In other words: perfect.

The plot such as it is revolves around an ancient mask that bestows great power on the wielder. In times gone by, the mask was destroyed and the pieces scattered among the barbarian tribes. The sinister Khalar Zym (Stephen Lang, 'Avatar') searches out a Cimmerian village in his quest for the final piece of the mask and winds up massacring them all, leaving a young Conan (Leo Howard, 'G.I. Joe: The Rise of Cobra') to watch his father (Ron Perlman, TV's 'Sons of Anarchy') die, but the youngster escapes.

Flash-forward to a now-grown Conan (Jason Momoa, TV's 'Game of Thrones') still on a constant hunt for the man who killed his father and destroyed his village. When a familiar face makes an appearance, Conan finally knows who his opponent is the most powerful man in the land. And then?

It's on.

I'm going to be right up front about this 'Conan the Barbarian' is not a good movie. However, that doesn't change the fact that I enjoyed the crap out of it. While there's no accounting for taste, I acknowledge the many, many problems here. The story is thin and the performances alternate between wooden and maniacal the film often screeches to a halt when people, you know, talk.

But here's the thing Robert Howard's 'Conan' stories were pulp fiction. They were supposed to be populated with broad archetypes and gory violence. They were filled with good guys and bad guys and you knew which was which. This isn't complex psychodrama here it's a movie about a guy whose primary response to any situation is to cleave it in two with a broadsword.

And that's why I enjoyed this movie, as bad as it might be. Whether intentional or not, the filmmakers have created a true spiritual successor to the original movie. Like the original, the new 'Conan' is huge and sprawling, filled with swords and blood and skulls and fire. Bad guys get killed by the score and there's an occasional boob. It's big, dumb, ridiculous fun. It's nothing more and needs to be nothing more.

'Conan the Barbarian' simply is what it is. And I wouldn't have it any other way.

3 out of 5

Published in Movies

It got me.

'Cowboys and Aliens' begins with a mysterious man (Daniel Craig, 'Quantum of Solace') waking up in the middle of nowhere. He has no memory of who he is or where he came from; just a photograph and a strange metal band on his wrist. He makes his way to the nearby town of Absolution, a tiny town ruled by local cattleman Colonel Dolarhyde (Harrison Ford, 'Morning Glory'). The man is arrested and about to be delivered into federal custody when surprise! aliens show up and start blowing stuff up and abducting the heck out of everyone.

Honestly? That's about everything you need to know.

The best part about the whole thing is the fact that, to my surprise, the movie was actually pretty good. You know, no award winner, but just a solid popcorn-muncher of a summer blockbuster.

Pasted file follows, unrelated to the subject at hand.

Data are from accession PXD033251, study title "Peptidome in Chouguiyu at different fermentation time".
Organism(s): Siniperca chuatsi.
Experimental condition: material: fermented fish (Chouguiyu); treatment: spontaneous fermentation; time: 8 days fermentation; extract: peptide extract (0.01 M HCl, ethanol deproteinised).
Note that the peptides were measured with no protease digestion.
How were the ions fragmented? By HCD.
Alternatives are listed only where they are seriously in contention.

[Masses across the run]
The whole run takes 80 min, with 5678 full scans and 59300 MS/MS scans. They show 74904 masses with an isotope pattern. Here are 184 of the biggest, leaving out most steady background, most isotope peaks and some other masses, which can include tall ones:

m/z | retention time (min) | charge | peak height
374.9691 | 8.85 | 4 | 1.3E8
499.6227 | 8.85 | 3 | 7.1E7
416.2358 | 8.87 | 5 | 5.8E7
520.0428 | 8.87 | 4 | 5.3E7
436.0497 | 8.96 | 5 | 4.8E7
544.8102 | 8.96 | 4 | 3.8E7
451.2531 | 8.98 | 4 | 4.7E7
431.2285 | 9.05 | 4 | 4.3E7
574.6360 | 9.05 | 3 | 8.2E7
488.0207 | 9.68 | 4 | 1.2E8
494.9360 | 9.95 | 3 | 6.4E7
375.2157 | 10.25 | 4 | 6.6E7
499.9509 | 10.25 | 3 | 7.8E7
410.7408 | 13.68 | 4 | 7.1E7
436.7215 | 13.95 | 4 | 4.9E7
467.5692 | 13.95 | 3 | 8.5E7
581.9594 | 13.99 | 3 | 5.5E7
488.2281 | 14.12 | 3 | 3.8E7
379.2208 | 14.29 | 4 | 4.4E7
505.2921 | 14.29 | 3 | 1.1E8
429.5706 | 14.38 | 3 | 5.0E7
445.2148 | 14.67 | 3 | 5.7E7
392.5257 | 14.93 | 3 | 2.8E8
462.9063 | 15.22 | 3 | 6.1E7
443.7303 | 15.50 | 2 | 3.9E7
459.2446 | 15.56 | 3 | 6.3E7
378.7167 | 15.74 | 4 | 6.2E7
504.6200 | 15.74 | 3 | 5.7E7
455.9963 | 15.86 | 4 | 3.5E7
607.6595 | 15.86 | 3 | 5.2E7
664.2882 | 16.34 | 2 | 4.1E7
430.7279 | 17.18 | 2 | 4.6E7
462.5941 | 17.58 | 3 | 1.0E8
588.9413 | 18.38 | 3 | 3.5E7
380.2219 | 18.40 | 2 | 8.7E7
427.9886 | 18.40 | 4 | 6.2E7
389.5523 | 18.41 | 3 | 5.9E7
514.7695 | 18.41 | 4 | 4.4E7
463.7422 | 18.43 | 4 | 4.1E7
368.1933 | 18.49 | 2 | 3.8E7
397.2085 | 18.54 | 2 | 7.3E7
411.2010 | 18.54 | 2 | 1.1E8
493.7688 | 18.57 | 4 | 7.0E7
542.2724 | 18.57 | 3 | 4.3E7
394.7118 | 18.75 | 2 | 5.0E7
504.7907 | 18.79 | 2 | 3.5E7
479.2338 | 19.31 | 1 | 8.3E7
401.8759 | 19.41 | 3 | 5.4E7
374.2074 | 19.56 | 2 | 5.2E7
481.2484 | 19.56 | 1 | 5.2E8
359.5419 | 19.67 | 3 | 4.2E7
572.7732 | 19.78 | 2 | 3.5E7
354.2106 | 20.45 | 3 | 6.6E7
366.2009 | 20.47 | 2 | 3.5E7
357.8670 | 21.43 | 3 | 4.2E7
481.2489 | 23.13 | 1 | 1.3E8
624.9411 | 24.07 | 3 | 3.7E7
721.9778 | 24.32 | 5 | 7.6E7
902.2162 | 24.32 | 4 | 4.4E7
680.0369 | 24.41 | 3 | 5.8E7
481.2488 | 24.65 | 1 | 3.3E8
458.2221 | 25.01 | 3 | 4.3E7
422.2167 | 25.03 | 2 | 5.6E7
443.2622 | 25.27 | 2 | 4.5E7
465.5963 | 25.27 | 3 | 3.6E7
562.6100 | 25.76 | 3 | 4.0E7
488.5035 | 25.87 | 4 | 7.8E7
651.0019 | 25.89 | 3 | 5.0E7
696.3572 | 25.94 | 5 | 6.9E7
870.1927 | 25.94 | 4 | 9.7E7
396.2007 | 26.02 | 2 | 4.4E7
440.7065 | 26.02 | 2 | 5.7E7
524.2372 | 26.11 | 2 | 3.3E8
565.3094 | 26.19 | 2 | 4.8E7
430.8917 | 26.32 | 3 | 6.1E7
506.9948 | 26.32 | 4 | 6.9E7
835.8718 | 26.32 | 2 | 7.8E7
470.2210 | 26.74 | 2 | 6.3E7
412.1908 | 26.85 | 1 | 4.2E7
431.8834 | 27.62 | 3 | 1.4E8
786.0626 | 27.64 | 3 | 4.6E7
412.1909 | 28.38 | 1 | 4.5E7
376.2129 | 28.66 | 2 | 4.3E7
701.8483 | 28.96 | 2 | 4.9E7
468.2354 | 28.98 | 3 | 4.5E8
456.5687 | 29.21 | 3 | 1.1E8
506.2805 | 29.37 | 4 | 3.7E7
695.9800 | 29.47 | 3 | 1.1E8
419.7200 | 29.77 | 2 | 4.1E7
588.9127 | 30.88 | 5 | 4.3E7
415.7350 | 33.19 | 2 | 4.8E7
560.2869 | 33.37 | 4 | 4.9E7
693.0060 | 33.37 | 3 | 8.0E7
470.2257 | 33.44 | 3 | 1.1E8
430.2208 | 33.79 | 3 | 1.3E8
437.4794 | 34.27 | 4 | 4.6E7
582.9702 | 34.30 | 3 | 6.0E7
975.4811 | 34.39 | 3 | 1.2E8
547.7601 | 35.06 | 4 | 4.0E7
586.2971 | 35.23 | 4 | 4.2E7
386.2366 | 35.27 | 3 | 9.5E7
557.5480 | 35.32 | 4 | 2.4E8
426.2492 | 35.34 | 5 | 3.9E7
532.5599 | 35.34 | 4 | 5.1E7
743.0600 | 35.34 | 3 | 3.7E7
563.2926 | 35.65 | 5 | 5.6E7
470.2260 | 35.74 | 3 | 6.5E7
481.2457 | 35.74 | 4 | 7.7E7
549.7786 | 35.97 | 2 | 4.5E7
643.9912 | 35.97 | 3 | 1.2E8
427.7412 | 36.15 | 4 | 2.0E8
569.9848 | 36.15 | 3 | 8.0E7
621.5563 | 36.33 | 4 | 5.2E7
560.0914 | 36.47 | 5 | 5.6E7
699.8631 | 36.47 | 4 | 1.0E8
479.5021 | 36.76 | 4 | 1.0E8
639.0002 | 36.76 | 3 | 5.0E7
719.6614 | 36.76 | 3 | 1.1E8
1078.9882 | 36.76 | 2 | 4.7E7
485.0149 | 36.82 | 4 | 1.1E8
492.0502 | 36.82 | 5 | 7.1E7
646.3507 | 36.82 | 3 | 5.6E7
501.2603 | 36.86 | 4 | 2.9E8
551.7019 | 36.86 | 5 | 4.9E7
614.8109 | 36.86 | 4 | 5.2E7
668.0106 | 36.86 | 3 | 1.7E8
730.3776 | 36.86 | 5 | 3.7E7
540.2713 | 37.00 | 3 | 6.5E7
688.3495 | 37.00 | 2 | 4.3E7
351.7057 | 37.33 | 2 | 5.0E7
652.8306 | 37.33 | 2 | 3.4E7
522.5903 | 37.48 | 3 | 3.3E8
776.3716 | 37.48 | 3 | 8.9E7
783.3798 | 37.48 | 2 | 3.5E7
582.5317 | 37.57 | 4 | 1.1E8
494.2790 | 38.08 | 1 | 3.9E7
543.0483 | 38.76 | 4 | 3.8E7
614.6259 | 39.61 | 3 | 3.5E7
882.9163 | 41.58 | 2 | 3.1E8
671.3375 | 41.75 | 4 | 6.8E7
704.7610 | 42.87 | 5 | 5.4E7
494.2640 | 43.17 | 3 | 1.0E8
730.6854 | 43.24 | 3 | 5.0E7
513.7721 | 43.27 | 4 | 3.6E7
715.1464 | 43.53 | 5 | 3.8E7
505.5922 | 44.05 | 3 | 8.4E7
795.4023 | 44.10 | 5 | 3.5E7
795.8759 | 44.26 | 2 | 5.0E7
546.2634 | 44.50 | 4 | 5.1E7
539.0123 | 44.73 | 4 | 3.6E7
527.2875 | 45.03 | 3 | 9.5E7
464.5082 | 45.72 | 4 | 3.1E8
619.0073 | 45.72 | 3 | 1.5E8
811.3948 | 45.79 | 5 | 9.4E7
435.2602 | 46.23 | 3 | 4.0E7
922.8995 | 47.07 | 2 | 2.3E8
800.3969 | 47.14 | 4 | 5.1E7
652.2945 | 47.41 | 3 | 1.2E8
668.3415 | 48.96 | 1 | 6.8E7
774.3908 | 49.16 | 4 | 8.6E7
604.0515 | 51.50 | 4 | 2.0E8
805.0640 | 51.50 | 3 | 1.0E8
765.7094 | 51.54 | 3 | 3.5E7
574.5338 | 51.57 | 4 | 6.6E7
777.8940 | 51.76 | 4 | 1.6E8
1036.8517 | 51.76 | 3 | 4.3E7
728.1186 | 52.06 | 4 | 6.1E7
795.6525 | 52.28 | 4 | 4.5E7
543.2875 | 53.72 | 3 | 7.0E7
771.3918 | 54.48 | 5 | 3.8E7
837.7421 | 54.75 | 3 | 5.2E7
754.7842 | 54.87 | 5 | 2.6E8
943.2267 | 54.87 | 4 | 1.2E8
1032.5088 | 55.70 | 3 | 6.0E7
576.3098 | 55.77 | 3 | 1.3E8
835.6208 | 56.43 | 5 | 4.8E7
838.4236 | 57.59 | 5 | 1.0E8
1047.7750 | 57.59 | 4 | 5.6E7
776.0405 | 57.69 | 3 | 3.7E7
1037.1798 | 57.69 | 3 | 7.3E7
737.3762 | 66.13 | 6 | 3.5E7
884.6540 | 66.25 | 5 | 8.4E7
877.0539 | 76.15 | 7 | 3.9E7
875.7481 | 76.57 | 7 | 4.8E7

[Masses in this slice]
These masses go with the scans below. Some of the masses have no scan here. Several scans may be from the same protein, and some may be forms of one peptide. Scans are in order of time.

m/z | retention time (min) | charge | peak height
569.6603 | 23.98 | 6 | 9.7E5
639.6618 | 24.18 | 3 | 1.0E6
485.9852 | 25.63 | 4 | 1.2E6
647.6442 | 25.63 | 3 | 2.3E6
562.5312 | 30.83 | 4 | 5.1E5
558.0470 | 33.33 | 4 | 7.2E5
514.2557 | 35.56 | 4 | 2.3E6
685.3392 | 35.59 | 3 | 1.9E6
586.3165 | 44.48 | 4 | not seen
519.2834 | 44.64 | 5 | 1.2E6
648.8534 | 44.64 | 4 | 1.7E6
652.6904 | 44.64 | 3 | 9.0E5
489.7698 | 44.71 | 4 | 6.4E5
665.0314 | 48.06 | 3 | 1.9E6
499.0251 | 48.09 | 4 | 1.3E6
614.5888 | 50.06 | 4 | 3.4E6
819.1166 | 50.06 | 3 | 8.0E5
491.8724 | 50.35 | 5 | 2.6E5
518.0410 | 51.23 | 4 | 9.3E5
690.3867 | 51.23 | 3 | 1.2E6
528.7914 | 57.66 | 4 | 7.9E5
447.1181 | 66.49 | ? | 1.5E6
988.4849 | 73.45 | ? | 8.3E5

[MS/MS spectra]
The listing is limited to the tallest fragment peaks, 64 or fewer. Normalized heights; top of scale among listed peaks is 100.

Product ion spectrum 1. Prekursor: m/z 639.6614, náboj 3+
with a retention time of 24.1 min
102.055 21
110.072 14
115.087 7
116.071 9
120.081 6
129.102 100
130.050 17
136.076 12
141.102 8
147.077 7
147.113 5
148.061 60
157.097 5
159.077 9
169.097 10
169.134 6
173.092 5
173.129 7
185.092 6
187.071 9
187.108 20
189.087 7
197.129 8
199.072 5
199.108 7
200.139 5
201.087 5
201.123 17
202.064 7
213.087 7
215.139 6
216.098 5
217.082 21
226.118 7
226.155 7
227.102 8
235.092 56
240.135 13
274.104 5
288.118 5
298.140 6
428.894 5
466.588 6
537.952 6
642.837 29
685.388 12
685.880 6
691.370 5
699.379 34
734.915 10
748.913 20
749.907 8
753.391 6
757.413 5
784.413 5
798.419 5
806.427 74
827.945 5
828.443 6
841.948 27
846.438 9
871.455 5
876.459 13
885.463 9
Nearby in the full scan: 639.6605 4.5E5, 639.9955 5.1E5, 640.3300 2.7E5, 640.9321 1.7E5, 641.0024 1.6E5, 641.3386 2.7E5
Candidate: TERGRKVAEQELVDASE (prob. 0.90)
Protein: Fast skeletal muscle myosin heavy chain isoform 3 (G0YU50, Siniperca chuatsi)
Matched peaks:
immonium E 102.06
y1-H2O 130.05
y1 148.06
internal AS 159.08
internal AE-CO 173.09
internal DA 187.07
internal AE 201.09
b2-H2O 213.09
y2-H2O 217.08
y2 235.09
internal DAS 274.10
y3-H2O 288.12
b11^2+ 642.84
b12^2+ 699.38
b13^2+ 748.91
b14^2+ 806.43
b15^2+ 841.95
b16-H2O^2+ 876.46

Most of the credit for that has to go to Craig and Ford. The two of them have more than enough charisma to carry the film through its brisk two hours. Thankfully, the bulk of the action is handled by Craig watching Harrison Ford geriatrically struggle through a stunt sequence would be too heartbreaking for words. Still, the two of them are unmistakably movie stars, to the film's great benefit.

That's not to say that they do it all alone. Sam Rockwell ('Iron Man 2') has a nice turn as Doc, the town's doctor/saloonkeeper, for instance. The entire supporting cast is strong, featuring a veritable who's who of 'that guy's, those actors that you always recognize and usually like, but whose names you never remember. The one weak link felt like Olivia Wilde, whose performance wasn't terrible per se, but rather two-dimensional. There was a flatness to her that stood out.

Director Jon Favreau has officially established his big-budget blockbuster bona fides by now, after helming the two 'Iron Man' films before this one. 'Cowboys and Aliens' works because it plays everything honestly. This isn't some sort of kitschy wink at the audience; the film takes itself seriously. That genuineness of intent is what makes the whole thing work.

And it does work. The effects are prevalent without being distracting. The action sequences are exciting and well-made, although there's a tendency toward quick cuts that can make things feel a little too chaotic and tough to follow. Again, the performances are good. And it's a surprisingly engaging story a bit thin perhaps, but still interesting enough to keep me wanting to know what would happen next.

'Cowboys and Aliens' delivers what it promises cowboys and aliens. And really, what more can you ask for from your summertime movies?

[3 out of 5]

Published in Movies